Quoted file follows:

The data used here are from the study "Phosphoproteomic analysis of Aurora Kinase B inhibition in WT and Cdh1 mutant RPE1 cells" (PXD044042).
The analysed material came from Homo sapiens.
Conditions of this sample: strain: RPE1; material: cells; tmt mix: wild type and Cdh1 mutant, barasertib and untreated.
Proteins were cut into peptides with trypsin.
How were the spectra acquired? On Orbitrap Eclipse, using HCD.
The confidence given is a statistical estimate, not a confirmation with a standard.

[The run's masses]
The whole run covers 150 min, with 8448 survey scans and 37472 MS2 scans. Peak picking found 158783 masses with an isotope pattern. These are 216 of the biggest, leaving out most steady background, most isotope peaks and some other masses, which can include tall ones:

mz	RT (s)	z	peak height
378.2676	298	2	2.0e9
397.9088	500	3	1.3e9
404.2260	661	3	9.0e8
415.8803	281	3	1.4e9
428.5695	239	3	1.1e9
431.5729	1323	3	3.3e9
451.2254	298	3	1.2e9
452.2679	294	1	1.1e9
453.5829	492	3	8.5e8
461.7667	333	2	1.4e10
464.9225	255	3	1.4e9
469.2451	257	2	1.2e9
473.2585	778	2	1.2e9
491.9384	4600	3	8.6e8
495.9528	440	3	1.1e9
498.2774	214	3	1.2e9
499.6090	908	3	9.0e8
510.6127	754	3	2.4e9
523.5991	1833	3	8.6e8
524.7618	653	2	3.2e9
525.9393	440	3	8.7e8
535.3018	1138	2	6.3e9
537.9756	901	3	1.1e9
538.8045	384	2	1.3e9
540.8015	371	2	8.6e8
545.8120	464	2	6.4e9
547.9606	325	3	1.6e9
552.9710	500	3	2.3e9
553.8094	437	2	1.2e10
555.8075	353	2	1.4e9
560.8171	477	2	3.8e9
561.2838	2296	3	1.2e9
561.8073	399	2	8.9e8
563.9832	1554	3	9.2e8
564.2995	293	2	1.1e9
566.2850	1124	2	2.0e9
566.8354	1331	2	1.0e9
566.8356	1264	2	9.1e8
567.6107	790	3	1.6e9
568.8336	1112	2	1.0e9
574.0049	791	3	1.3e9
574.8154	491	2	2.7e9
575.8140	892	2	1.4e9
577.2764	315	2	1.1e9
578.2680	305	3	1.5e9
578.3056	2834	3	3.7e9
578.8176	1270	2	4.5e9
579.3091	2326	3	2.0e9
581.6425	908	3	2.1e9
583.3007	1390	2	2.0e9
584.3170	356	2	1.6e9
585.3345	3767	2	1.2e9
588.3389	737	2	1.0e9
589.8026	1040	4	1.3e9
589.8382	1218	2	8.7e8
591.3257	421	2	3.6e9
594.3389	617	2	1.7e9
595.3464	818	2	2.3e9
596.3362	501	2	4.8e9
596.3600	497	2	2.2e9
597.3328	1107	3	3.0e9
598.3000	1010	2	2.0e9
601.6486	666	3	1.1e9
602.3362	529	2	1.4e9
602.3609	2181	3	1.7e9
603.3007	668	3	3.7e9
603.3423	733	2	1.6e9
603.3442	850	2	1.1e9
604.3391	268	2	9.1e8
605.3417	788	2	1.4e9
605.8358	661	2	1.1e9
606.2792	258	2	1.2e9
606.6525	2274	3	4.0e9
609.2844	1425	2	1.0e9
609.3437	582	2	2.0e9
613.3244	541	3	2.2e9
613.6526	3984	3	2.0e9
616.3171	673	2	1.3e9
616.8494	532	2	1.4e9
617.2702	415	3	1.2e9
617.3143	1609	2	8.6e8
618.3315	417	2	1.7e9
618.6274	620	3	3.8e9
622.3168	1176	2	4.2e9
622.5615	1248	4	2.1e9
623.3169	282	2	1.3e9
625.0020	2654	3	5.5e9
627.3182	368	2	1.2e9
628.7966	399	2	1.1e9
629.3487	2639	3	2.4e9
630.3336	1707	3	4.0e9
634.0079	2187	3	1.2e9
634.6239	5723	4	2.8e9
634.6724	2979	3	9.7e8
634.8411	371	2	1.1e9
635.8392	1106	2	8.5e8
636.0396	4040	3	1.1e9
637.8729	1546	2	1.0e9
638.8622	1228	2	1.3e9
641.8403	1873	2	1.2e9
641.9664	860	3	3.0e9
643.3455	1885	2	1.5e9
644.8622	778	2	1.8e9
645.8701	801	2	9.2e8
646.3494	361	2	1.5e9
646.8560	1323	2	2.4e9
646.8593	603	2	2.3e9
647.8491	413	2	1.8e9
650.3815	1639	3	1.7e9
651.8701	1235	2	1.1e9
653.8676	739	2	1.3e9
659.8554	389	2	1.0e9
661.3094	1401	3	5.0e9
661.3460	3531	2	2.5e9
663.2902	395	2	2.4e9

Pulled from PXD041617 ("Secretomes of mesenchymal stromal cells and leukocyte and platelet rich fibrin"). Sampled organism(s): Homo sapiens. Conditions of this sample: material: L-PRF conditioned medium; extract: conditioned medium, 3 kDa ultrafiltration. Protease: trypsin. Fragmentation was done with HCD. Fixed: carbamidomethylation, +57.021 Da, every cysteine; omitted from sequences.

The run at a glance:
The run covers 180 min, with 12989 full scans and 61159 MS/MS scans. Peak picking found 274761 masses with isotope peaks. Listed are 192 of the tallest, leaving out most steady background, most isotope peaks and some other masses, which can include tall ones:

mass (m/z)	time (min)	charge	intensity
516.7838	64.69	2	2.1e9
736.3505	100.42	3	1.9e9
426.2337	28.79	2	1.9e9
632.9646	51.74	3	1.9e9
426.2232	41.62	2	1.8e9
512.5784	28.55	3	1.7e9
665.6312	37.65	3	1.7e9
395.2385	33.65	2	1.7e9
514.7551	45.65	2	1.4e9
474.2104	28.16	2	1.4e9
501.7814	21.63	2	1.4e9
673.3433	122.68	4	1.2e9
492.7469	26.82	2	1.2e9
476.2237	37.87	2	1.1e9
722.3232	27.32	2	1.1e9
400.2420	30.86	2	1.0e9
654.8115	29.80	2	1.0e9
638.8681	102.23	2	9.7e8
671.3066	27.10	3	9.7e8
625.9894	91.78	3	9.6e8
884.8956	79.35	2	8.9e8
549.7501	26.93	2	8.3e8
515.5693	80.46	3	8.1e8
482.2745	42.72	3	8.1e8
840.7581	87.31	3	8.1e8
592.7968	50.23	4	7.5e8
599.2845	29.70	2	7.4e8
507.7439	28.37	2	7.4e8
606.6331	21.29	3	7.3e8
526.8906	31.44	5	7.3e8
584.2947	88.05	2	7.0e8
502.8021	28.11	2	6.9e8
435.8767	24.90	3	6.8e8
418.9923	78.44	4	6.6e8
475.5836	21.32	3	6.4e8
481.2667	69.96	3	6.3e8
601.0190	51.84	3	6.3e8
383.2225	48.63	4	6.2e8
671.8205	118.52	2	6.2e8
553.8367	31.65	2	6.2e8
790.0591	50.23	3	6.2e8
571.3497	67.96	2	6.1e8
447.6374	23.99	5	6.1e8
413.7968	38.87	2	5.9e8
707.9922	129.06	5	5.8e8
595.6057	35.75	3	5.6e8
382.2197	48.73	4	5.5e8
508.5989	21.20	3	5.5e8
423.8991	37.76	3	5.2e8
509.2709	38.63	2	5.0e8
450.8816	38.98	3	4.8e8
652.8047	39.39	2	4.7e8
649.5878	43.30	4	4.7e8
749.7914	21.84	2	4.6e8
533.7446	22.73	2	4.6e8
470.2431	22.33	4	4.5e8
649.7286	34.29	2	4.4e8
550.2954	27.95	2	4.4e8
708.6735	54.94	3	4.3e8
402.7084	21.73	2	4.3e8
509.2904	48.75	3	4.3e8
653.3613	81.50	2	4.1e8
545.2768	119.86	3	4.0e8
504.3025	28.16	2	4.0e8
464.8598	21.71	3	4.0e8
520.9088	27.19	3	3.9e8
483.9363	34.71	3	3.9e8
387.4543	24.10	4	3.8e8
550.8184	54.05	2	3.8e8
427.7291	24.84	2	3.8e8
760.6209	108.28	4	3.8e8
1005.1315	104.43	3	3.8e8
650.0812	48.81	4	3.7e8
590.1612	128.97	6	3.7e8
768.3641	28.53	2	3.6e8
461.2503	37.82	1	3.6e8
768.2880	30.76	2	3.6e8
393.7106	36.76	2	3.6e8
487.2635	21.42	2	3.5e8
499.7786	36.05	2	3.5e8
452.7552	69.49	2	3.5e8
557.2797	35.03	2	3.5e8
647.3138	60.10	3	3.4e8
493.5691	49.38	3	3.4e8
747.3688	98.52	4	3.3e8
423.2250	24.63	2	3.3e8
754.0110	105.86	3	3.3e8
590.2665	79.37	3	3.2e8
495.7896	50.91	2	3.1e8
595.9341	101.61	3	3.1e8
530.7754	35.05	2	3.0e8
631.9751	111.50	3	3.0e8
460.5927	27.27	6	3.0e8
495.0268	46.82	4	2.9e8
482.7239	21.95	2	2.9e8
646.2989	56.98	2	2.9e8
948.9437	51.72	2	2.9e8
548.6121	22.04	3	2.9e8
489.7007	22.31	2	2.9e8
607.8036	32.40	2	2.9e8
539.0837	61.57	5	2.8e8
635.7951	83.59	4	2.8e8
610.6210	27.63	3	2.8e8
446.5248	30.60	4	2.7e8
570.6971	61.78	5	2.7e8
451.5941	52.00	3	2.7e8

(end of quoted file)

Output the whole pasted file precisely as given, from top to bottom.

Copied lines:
The data used here are from the study "Phosphoproteomic analysis of Aurora Kinase B inhibition in WT and Cdh1 mutant RPE1 cells" (PXD044042).
The analysed material came from Homo sapiens.
Conditions of this sample: strain: RPE1; material: cells; tmt mix: wild type and Cdh1 mutant, barasertib and untreated.
Proteins were cut into peptides with trypsin.
How were the spectra acquired? On Orbitrap Eclipse, using HCD.
The confidence given is a statistical estimate, not a confirmation with a standard.

[The run's masses]
The whole run covers 150 min, with 8448 survey scans and 37472 MS2 scans. Peak picking found 158783 masses with an isotope pattern. These are 216 of the biggest, leaving out most steady background, most isotope peaks and some other masses, which can include tall ones:

mz	RT (s)	z	peak height
378.2676	298	2	2.0e9
397.9088	500	3	1.3e9
404.2260	661	3	9.0e8
415.8803	281	3	1.4e9
428.5695	239	3	1.1e9
431.5729	1323	3	3.3e9
451.2254	298	3	1.2e9
452.2679	294	1	1.1e9
453.5829	492	3	8.5e8
461.7667	333	2	1.4e10
464.9225	255	3	1.4e9
469.2451	257	2	1.2e9
473.2585	778	2	1.2e9
491.9384	4600	3	8.6e8
495.9528	440	3	1.1e9
498.2774	214	3	1.2e9
499.6090	908	3	9.0e8
510.6127	754	3	2.4e9
523.5991	1833	3	8.6e8
524.7618	653	2	3.2e9
525.9393	440	3	8.7e8
535.3018	1138	2	6.3e9
537.9756	901	3	1.1e9
538.8045	384	2	1.3e9
540.8015	371	2	8.6e8
545.8120	464	2	6.4e9
547.9606	325	3	1.6e9
552.9710	500	3	2.3e9
553.8094	437	2	1.2e10
555.8075	353	2	1.4e9
560.8171	477	2	3.8e9
561.2838	2296	3	1.2e9
561.8073	399	2	8.9e8
563.9832	1554	3	9.2e8
564.2995	293	2	1.1e9
566.2850	1124	2	2.0e9
566.8354	1331	2	1.0e9
566.8356	1264	2	9.1e8
567.6107	790	3	1.6e9
568.8336	1112	2	1.0e9
574.0049	791	3	1.3e9
574.8154	491	2	2.7e9
575.8140	892	2	1.4e9
577.2764	315	2	1.1e9
578.2680	305	3	1.5e9
578.3056	2834	3	3.7e9
578.8176	1270	2	4.5e9
579.3091	2326	3	2.0e9
581.6425	908	3	2.1e9
583.3007	1390	2	2.0e9
584.3170	356	2	1.6e9
585.3345	3767	2	1.2e9
588.3389	737	2	1.0e9
589.8026	1040	4	1.3e9
589.8382	1218	2	8.7e8
591.3257	421	2	3.6e9
594.3389	617	2	1.7e9
595.3464	818	2	2.3e9
596.3362	501	2	4.8e9
596.3600	497	2	2.2e9
597.3328	1107	3	3.0e9
598.3000	1010	2	2.0e9
601.6486	666	3	1.1e9
602.3362	529	2	1.4e9
602.3609	2181	3	1.7e9
603.3007	668	3	3.7e9
603.3423	733	2	1.6e9
603.3442	850	2	1.1e9
604.3391	268	2	9.1e8
605.3417	788	2	1.4e9
605.8358	661	2	1.1e9
606.2792	258	2	1.2e9
606.6525	2274	3	4.0e9
609.2844	1425	2	1.0e9
609.3437	582	2	2.0e9
613.3244	541	3	2.2e9
613.6526	3984	3	2.0e9
616.3171	673	2	1.3e9
616.8494	532	2	1.4e9
617.2702	415	3	1.2e9
617.3143	1609	2	8.6e8
618.3315	417	2	1.7e9
618.6274	620	3	3.8e9
622.3168	1176	2	4.2e9
622.5615	1248	4	2.1e9
623.3169	282	2	1.3e9
625.0020	2654	3	5.5e9
627.3182	368	2	1.2e9
628.7966	399	2	1.1e9
629.3487	2639	3	2.4e9
630.3336	1707	3	4.0e9
634.0079	2187	3	1.2e9
634.6239	5723	4	2.8e9
634.6724	2979	3	9.7e8
634.8411	371	2	1.1e9
635.8392	1106	2	8.5e8
636.0396	4040	3	1.1e9
637.8729	1546	2	1.0e9
638.8622	1228	2	1.3e9
641.8403	1873	2	1.2e9
641.9664	860	3	3.0e9
643.3455	1885	2	1.5e9
644.8622	778	2	1.8e9
645.8701	801	2	9.2e8
646.3494	361	2	1.5e9
646.8560	1323	2	2.4e9
646.8593	603	2	2.3e9
647.8491	413	2	1.8e9
650.3815	1639	3	1.7e9
651.8701	1235	2	1.1e9
653.8676	739	2	1.3e9
659.8554	389	2	1.0e9
661.3094	1401	3	5.0e9
661.3460	3531	2	2.5e9
663.2902	395	2	2.4e9

Pulled from PXD041617 ("Secretomes of mesenchymal stromal cells and leukocyte and platelet rich fibrin"). Sampled organism(s): Homo sapiens. Conditions of this sample: material: L-PRF conditioned medium; extract: conditioned medium, 3 kDa ultrafiltration. Protease: trypsin. Fragmentation was done with HCD. Fixed: carbamidomethylation, +57.021 Da, every cysteine; omitted from sequences.

The run at a glance:
The run covers 180 min, with 12989 full scans and 61159 MS/MS scans. Peak picking found 274761 masses with isotope peaks. Listed are 192 of the tallest, leaving out most steady background, most isotope peaks and some other masses, which can include tall ones:

mass (m/z)	time (min)	charge	intensity
516.7838	64.69	2	2.1e9
736.3505	100.42	3	1.9e9
426.2337	28.79	2	1.9e9
632.9646	51.74	3	1.9e9
426.2232	41.62	2	1.8e9
512.5784	28.55	3	1.7e9
665.6312	37.65	3	1.7e9
395.2385	33.65	2	1.7e9
514.7551	45.65	2	1.4e9
474.2104	28.16	2	1.4e9
501.7814	21.63	2	1.4e9
673.3433	122.68	4	1.2e9
492.7469	26.82	2	1.2e9
476.2237	37.87	2	1.1e9
722.3232	27.32	2	1.1e9
400.2420	30.86	2	1.0e9
654.8115	29.80	2	1.0e9
638.8681	102.23	2	9.7e8
671.3066	27.10	3	9.7e8
625.9894	91.78	3	9.6e8
884.8956	79.35	2	8.9e8
549.7501	26.93	2	8.3e8
515.5693	80.46	3	8.1e8
482.2745	42.72	3	8.1e8
840.7581	87.31	3	8.1e8
592.7968	50.23	4	7.5e8
599.2845	29.70	2	7.4e8
507.7439	28.37	2	7.4e8
606.6331	21.29	3	7.3e8
526.8906	31.44	5	7.3e8
584.2947	88.05	2	7.0e8
502.8021	28.11	2	6.9e8
435.8767	24.90	3	6.8e8
418.9923	78.44	4	6.6e8
475.5836	21.32	3	6.4e8
481.2667	69.96	3	6.3e8
601.0190	51.84	3	6.3e8
383.2225	48.63	4	6.2e8
671.8205	118.52	2	6.2e8
553.8367	31.65	2	6.2e8
790.0591	50.23	3	6.2e8
571.3497	67.96	2	6.1e8
447.6374	23.99	5	6.1e8
413.7968	38.87	2	5.9e8
707.9922	129.06	5	5.8e8
595.6057	35.75	3	5.6e8
382.2197	48.73	4	5.5e8
508.5989	21.20	3	5.5e8
423.8991	37.76	3	5.2e8
509.2709	38.63	2	5.0e8
450.8816	38.98	3	4.8e8
652.8047	39.39	2	4.7e8
649.5878	43.30	4	4.7e8
749.7914	21.84	2	4.6e8
533.7446	22.73	2	4.6e8
470.2431	22.33	4	4.5e8
649.7286	34.29	2	4.4e8
550.2954	27.95	2	4.4e8
708.6735	54.94	3	4.3e8
402.7084	21.73	2	4.3e8
509.2904	48.75	3	4.3e8
653.3613	81.50	2	4.1e8
545.2768	119.86	3	4.0e8
504.3025	28.16	2	4.0e8
464.8598	21.71	3	4.0e8
520.9088	27.19	3	3.9e8
483.9363	34.71	3	3.9e8
387.4543	24.10	4	3.8e8
550.8184	54.05	2	3.8e8
427.7291	24.84	2	3.8e8
760.6209	108.28	4	3.8e8
1005.1315	104.43	3	3.8e8
650.0812	48.81	4	3.7e8
590.1612	128.97	6	3.7e8
768.3641	28.53	2	3.6e8
461.2503	37.82	1	3.6e8
768.2880	30.76	2	3.6e8
393.7106	36.76	2	3.6e8
487.2635	21.42	2	3.5e8
499.7786	36.05	2	3.5e8
452.7552	69.49	2	3.5e8
557.2797	35.03	2	3.5e8
647.3138	60.10	3	3.4e8
493.5691	49.38	3	3.4e8
747.3688	98.52	4	3.3e8
423.2250	24.63	2	3.3e8
754.0110	105.86	3	3.3e8
590.2665	79.37	3	3.2e8
495.7896	50.91	2	3.1e8
595.9341	101.61	3	3.1e8
530.7754	35.05	2	3.0e8
631.9751	111.50	3	3.0e8
460.5927	27.27	6	3.0e8
495.0268	46.82	4	2.9e8
482.7239	21.95	2	2.9e8
646.2989	56.98	2	2.9e8
948.9437	51.72	2	2.9e8
548.6121	22.04	3	2.9e8
489.7007	22.31	2	2.9e8
607.8036	32.40	2	2.9e8
539.0837	61.57	5	2.8e8
635.7951	83.59	4	2.8e8
610.6210	27.63	3	2.8e8
446.5248	30.60	4	2.7e8
570.6971	61.78	5	2.7e8
451.5941	52.00	3	2.7e8